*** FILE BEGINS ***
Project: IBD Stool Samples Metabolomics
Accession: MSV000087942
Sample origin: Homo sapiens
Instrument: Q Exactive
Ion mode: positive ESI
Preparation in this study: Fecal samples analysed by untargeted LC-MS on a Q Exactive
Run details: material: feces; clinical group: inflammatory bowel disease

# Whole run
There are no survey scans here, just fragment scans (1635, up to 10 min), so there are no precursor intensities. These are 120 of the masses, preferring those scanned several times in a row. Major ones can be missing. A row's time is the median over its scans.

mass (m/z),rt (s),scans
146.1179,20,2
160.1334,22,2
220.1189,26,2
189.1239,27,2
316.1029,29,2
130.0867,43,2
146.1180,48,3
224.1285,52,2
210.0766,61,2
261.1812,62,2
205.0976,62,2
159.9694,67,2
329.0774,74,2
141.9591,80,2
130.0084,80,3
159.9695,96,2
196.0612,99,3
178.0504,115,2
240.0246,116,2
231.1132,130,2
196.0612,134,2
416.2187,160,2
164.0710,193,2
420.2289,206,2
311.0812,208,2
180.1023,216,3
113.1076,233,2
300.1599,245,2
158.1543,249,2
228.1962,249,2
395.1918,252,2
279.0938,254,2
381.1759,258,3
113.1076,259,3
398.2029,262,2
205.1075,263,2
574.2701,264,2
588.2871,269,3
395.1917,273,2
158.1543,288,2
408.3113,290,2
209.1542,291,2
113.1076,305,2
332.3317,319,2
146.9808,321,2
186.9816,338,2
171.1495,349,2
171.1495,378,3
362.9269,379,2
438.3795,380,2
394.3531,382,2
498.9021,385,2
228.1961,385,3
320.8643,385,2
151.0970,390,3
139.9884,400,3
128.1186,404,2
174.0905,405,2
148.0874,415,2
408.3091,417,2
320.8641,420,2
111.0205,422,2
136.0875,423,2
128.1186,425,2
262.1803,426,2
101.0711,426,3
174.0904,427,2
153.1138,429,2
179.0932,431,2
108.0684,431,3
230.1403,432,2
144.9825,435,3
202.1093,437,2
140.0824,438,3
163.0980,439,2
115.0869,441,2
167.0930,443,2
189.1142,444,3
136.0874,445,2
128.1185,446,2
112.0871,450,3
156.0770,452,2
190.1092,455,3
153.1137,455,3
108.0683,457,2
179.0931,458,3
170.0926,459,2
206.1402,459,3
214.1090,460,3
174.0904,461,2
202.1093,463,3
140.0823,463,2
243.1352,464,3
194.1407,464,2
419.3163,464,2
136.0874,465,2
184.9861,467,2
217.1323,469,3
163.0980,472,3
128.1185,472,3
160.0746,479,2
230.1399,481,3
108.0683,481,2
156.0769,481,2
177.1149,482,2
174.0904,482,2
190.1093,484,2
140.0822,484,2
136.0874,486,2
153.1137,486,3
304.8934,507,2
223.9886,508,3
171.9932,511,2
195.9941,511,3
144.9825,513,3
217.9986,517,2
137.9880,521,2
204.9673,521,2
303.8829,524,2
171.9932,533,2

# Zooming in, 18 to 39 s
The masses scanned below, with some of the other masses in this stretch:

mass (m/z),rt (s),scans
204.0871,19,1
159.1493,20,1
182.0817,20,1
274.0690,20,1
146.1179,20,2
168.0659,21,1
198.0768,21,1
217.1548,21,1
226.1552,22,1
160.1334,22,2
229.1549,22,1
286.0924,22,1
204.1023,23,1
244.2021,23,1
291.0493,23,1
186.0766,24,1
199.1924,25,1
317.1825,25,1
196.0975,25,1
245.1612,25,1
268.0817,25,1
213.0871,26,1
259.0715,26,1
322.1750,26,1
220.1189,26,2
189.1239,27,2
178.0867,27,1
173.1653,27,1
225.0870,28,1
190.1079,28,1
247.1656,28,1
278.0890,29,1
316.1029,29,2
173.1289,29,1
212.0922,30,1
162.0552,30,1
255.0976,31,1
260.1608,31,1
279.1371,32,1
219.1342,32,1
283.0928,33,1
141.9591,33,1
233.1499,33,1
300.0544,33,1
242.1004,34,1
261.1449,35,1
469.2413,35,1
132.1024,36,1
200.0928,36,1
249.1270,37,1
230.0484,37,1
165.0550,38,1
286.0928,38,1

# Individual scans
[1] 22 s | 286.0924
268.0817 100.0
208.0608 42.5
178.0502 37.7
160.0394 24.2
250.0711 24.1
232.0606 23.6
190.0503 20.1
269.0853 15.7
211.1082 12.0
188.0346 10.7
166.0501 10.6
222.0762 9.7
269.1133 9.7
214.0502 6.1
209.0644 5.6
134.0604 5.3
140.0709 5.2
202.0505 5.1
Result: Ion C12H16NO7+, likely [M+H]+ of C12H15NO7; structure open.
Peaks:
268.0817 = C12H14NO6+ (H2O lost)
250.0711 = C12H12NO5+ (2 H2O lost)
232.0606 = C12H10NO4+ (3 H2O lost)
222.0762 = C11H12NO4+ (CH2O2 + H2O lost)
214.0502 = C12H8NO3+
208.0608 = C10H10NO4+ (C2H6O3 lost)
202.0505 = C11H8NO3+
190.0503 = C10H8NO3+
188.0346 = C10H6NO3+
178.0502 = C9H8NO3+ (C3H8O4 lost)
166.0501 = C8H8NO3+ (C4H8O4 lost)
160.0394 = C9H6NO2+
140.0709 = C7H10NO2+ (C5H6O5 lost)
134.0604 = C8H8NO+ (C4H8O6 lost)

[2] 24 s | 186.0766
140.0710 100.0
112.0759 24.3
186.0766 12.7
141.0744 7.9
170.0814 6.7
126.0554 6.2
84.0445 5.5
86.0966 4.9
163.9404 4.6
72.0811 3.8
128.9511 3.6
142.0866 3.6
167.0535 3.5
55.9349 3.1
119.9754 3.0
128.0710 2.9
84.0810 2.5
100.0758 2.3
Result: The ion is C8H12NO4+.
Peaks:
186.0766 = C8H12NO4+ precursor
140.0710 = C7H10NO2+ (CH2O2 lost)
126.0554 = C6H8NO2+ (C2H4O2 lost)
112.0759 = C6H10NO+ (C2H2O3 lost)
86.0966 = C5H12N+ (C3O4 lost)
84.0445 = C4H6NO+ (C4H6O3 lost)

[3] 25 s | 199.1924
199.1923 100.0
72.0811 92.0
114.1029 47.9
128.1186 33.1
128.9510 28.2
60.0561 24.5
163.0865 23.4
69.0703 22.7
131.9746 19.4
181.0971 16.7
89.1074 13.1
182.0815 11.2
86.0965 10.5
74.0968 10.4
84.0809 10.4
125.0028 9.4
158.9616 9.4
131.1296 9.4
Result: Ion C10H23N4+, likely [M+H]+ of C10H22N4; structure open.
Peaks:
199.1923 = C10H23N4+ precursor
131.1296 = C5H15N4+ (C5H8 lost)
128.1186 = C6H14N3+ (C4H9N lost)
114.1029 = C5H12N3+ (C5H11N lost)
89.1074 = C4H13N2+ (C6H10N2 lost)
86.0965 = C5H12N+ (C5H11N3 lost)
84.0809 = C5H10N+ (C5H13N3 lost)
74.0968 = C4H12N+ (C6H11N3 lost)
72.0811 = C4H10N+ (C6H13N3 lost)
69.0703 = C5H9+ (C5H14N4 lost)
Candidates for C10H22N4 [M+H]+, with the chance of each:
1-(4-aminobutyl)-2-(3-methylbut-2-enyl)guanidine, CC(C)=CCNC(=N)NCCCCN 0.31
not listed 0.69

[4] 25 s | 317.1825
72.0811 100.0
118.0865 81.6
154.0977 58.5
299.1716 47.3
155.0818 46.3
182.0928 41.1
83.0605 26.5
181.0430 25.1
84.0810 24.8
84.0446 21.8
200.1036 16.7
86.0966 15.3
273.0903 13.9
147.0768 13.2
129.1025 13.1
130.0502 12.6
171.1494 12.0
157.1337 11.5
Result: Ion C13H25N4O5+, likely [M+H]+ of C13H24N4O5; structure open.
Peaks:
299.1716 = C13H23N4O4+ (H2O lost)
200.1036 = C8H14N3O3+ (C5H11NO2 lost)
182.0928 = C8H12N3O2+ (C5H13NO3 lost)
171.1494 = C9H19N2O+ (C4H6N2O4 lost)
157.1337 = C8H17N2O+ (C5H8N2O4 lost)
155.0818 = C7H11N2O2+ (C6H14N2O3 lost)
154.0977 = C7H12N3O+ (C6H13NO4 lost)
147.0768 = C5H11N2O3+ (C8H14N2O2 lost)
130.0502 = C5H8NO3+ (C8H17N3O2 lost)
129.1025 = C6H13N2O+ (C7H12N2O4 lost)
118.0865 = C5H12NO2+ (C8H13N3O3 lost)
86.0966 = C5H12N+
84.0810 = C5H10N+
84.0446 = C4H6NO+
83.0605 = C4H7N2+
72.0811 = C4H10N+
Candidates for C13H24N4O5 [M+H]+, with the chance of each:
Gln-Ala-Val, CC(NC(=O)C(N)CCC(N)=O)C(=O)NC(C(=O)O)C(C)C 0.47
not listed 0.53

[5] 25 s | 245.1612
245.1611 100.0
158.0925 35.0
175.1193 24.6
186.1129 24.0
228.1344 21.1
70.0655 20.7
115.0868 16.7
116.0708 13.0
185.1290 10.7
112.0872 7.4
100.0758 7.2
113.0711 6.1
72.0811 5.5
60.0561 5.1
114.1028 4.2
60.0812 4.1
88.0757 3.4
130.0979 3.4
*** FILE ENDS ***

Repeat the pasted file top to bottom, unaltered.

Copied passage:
Project: IBD Stool Samples Metabolomics
Accession: MSV000087942
Sample origin: Homo sapiens
Instrument: Q Exactive
Ion mode: positive ESI
Preparation in this study: Fecal samples analysed by untargeted LC-MS on a Q Exactive
Run details: material: feces; clinical group: inflammatory bowel disease

# Whole run
There are no survey scans here, just fragment scans (1635, up to 10 min), so there are no precursor intensities. These are 120 of the masses, preferring those scanned several times in a row. Major ones can be missing. A row's time is the median over its scans.

mass (m/z),rt (s),scans
146.1179,20,2
160.1334,22,2
220.1189,26,2
189.1239,27,2
316.1029,29,2
130.0867,43,2
146.1180,48,3
224.1285,52,2
210.0766,61,2
261.1812,62,2
205.0976,62,2
159.9694,67,2
329.0774,74,2
141.9591,80,2
130.0084,80,3
159.9695,96,2
196.0612,99,3
178.0504,115,2
240.0246,116,2
231.1132,130,2
196.0612,134,2
416.2187,160,2
164.0710,193,2
420.2289,206,2
311.0812,208,2
180.1023,216,3
113.1076,233,2
300.1599,245,2
158.1543,249,2
228.1962,249,2
395.1918,252,2
279.0938,254,2
381.1759,258,3
113.1076,259,3
398.2029,262,2
205.1075,263,2
574.2701,264,2
588.2871,269,3
395.1917,273,2
158.1543,288,2
408.3113,290,2
209.1542,291,2
113.1076,305,2
332.3317,319,2
146.9808,321,2
186.9816,338,2
171.1495,349,2
171.1495,378,3
362.9269,379,2
438.3795,380,2
394.3531,382,2
498.9021,385,2
228.1961,385,3
320.8643,385,2
151.0970,390,3
139.9884,400,3
128.1186,404,2
174.0905,405,2
148.0874,415,2
408.3091,417,2
320.8641,420,2
111.0205,422,2
136.0875,423,2
128.1186,425,2
262.1803,426,2
101.0711,426,3
174.0904,427,2
153.1138,429,2
179.0932,431,2
108.0684,431,3
230.1403,432,2
144.9825,435,3
202.1093,437,2
140.0824,438,3
163.0980,439,2
115.0869,441,2
167.0930,443,2
189.1142,444,3
136.0874,445,2
128.1185,446,2
112.0871,450,3
156.0770,452,2
190.1092,455,3
153.1137,455,3
108.0683,457,2
179.0931,458,3
170.0926,459,2
206.1402,459,3
214.1090,460,3
174.0904,461,2
202.1093,463,3
140.0823,463,2
243.1352,464,3
194.1407,464,2
419.3163,464,2
136.0874,465,2
184.9861,467,2
217.1323,469,3
163.0980,472,3
128.1185,472,3
160.0746,479,2
230.1399,481,3
108.0683,481,2
156.0769,481,2
177.1149,482,2
174.0904,482,2
190.1093,484,2
140.0822,484,2
136.0874,486,2
153.1137,486,3
304.8934,507,2
223.9886,508,3
171.9932,511,2
195.9941,511,3
144.9825,513,3
217.9986,517,2
137.9880,521,2
204.9673,521,2
303.8829,524,2
171.9932,533,2

# Zooming in, 18 to 39 s
The masses scanned below, with some of the other masses in this stretch:

mass (m/z),rt (s),scans
204.0871,19,1
159.1493,20,1
182.0817,20,1
274.0690,20,1
146.1179,20,2
168.0659,21,1
198.0768,21,1
217.1548,21,1
226.1552,22,1
160.1334,22,2
229.1549,22,1
286.0924,22,1
204.1023,23,1
244.2021,23,1
291.0493,23,1
186.0766,24,1
199.1924,25,1
317.1825,25,1
196.0975,25,1
245.1612,25,1
268.0817,25,1
213.0871,26,1
259.0715,26,1
322.1750,26,1
220.1189,26,2
189.1239,27,2
178.0867,27,1
173.1653,27,1
225.0870,28,1
190.1079,28,1
247.1656,28,1
278.0890,29,1
316.1029,29,2
173.1289,29,1
212.0922,30,1
162.0552,30,1
255.0976,31,1
260.1608,31,1
279.1371,32,1
219.1342,32,1
283.0928,33,1
141.9591,33,1
233.1499,33,1
300.0544,33,1
242.1004,34,1
261.1449,35,1
469.2413,35,1
132.1024,36,1
200.0928,36,1
249.1270,37,1
230.0484,37,1
165.0550,38,1
286.0928,38,1

# Individual scans
[1] 22 s | 286.0924
268.0817 100.0
208.0608 42.5
178.0502 37.7
160.0394 24.2
250.0711 24.1
232.0606 23.6
190.0503 20.1
269.0853 15.7
211.1082 12.0
188.0346 10.7
166.0501 10.6
222.0762 9.7
269.1133 9.7
214.0502 6.1
209.0644 5.6
134.0604 5.3
140.0709 5.2
202.0505 5.1
Result: Ion C12H16NO7+, likely [M+H]+ of C12H15NO7; structure open.
Peaks:
268.0817 = C12H14NO6+ (H2O lost)
250.0711 = C12H12NO5+ (2 H2O lost)
232.0606 = C12H10NO4+ (3 H2O lost)
222.0762 = C11H12NO4+ (CH2O2 + H2O lost)
214.0502 = C12H8NO3+
208.0608 = C10H10NO4+ (C2H6O3 lost)
202.0505 = C11H8NO3+
190.0503 = C10H8NO3+
188.0346 = C10H6NO3+
178.0502 = C9H8NO3+ (C3H8O4 lost)
166.0501 = C8H8NO3+ (C4H8O4 lost)
160.0394 = C9H6NO2+
140.0709 = C7H10NO2+ (C5H6O5 lost)
134.0604 = C8H8NO+ (C4H8O6 lost)

[2] 24 s | 186.0766
140.0710 100.0
112.0759 24.3
186.0766 12.7
141.0744 7.9
170.0814 6.7
126.0554 6.2
84.0445 5.5
86.0966 4.9
163.9404 4.6
72.0811 3.8
128.9511 3.6
142.0866 3.6
167.0535 3.5
55.9349 3.1
119.9754 3.0
128.0710 2.9
84.0810 2.5
100.0758 2.3
Result: The ion is C8H12NO4+.
Peaks:
186.0766 = C8H12NO4+ precursor
140.0710 = C7H10NO2+ (CH2O2 lost)
126.0554 = C6H8NO2+ (C2H4O2 lost)
112.0759 = C6H10NO+ (C2H2O3 lost)
86.0966 = C5H12N+ (C3O4 lost)
84.0445 = C4H6NO+ (C4H6O3 lost)

[3] 25 s | 199.1924
199.1923 100.0
72.0811 92.0
114.1029 47.9
128.1186 33.1
128.9510 28.2
60.0561 24.5
163.0865 23.4
69.0703 22.7
131.9746 19.4
181.0971 16.7
89.1074 13.1
182.0815 11.2
86.0965 10.5
74.0968 10.4
84.0809 10.4
125.0028 9.4
158.9616 9.4
131.1296 9.4
Result: Ion C10H23N4+, likely [M+H]+ of C10H22N4; structure open.
Peaks:
199.1923 = C10H23N4+ precursor
131.1296 = C5H15N4+ (C5H8 lost)
128.1186 = C6H14N3+ (C4H9N lost)
114.1029 = C5H12N3+ (C5H11N lost)
89.1074 = C4H13N2+ (C6H10N2 lost)
86.0965 = C5H12N+ (C5H11N3 lost)
84.0809 = C5H10N+ (C5H13N3 lost)
74.0968 = C4H12N+ (C6H11N3 lost)
72.0811 = C4H10N+ (C6H13N3 lost)
69.0703 = C5H9+ (C5H14N4 lost)
Candidates for C10H22N4 [M+H]+, with the chance of each:
1-(4-aminobutyl)-2-(3-methylbut-2-enyl)guanidine, CC(C)=CCNC(=N)NCCCCN 0.31
not listed 0.69

[4] 25 s | 317.1825
72.0811 100.0
118.0865 81.6
154.0977 58.5
299.1716 47.3
155.0818 46.3
182.0928 41.1
83.0605 26.5
181.0430 25.1
84.0810 24.8
84.0446 21.8
200.1036 16.7
86.0966 15.3
273.0903 13.9
147.0768 13.2
129.1025 13.1
130.0502 12.6
171.1494 12.0
157.1337 11.5
Result: Ion C13H25N4O5+, likely [M+H]+ of C13H24N4O5; structure open.
Peaks:
299.1716 = C13H23N4O4+ (H2O lost)
200.1036 = C8H14N3O3+ (C5H11NO2 lost)
182.0928 = C8H12N3O2+ (C5H13NO3 lost)
171.1494 = C9H19N2O+ (C4H6N2O4 lost)
157.1337 = C8H17N2O+ (C5H8N2O4 lost)
155.0818 = C7H11N2O2+ (C6H14N2O3 lost)
154.0977 = C7H12N3O+ (C6H13NO4 lost)
147.0768 = C5H11N2O3+ (C8H14N2O2 lost)
130.0502 = C5H8NO3+ (C8H17N3O2 lost)
129.1025 = C6H13N2O+ (C7H12N2O4 lost)
118.0865 = C5H12NO2+ (C8H13N3O3 lost)
86.0966 = C5H12N+
84.0810 = C5H10N+
84.0446 = C4H6NO+
83.0605 = C4H7N2+
72.0811 = C4H10N+
Candidates for C13H24N4O5 [M+H]+, with the chance of each:
Gln-Ala-Val, CC(NC(=O)C(N)CCC(N)=O)C(=O)NC(C(=O)O)C(C)C 0.47
not listed 0.53

[5] 25 s | 245.1612
245.1611 100.0
158.0925 35.0
175.1193 24.6
186.1129 24.0
228.1344 21.1
70.0655 20.7
115.0868 16.7
116.0708 13.0
185.1290 10.7
112.0872 7.4
100.0758 7.2
113.0711 6.1
72.0811 5.5
60.0561 5.1
114.1028 4.2
60.0812 4.1
88.0757 3.4
130.0979 3.4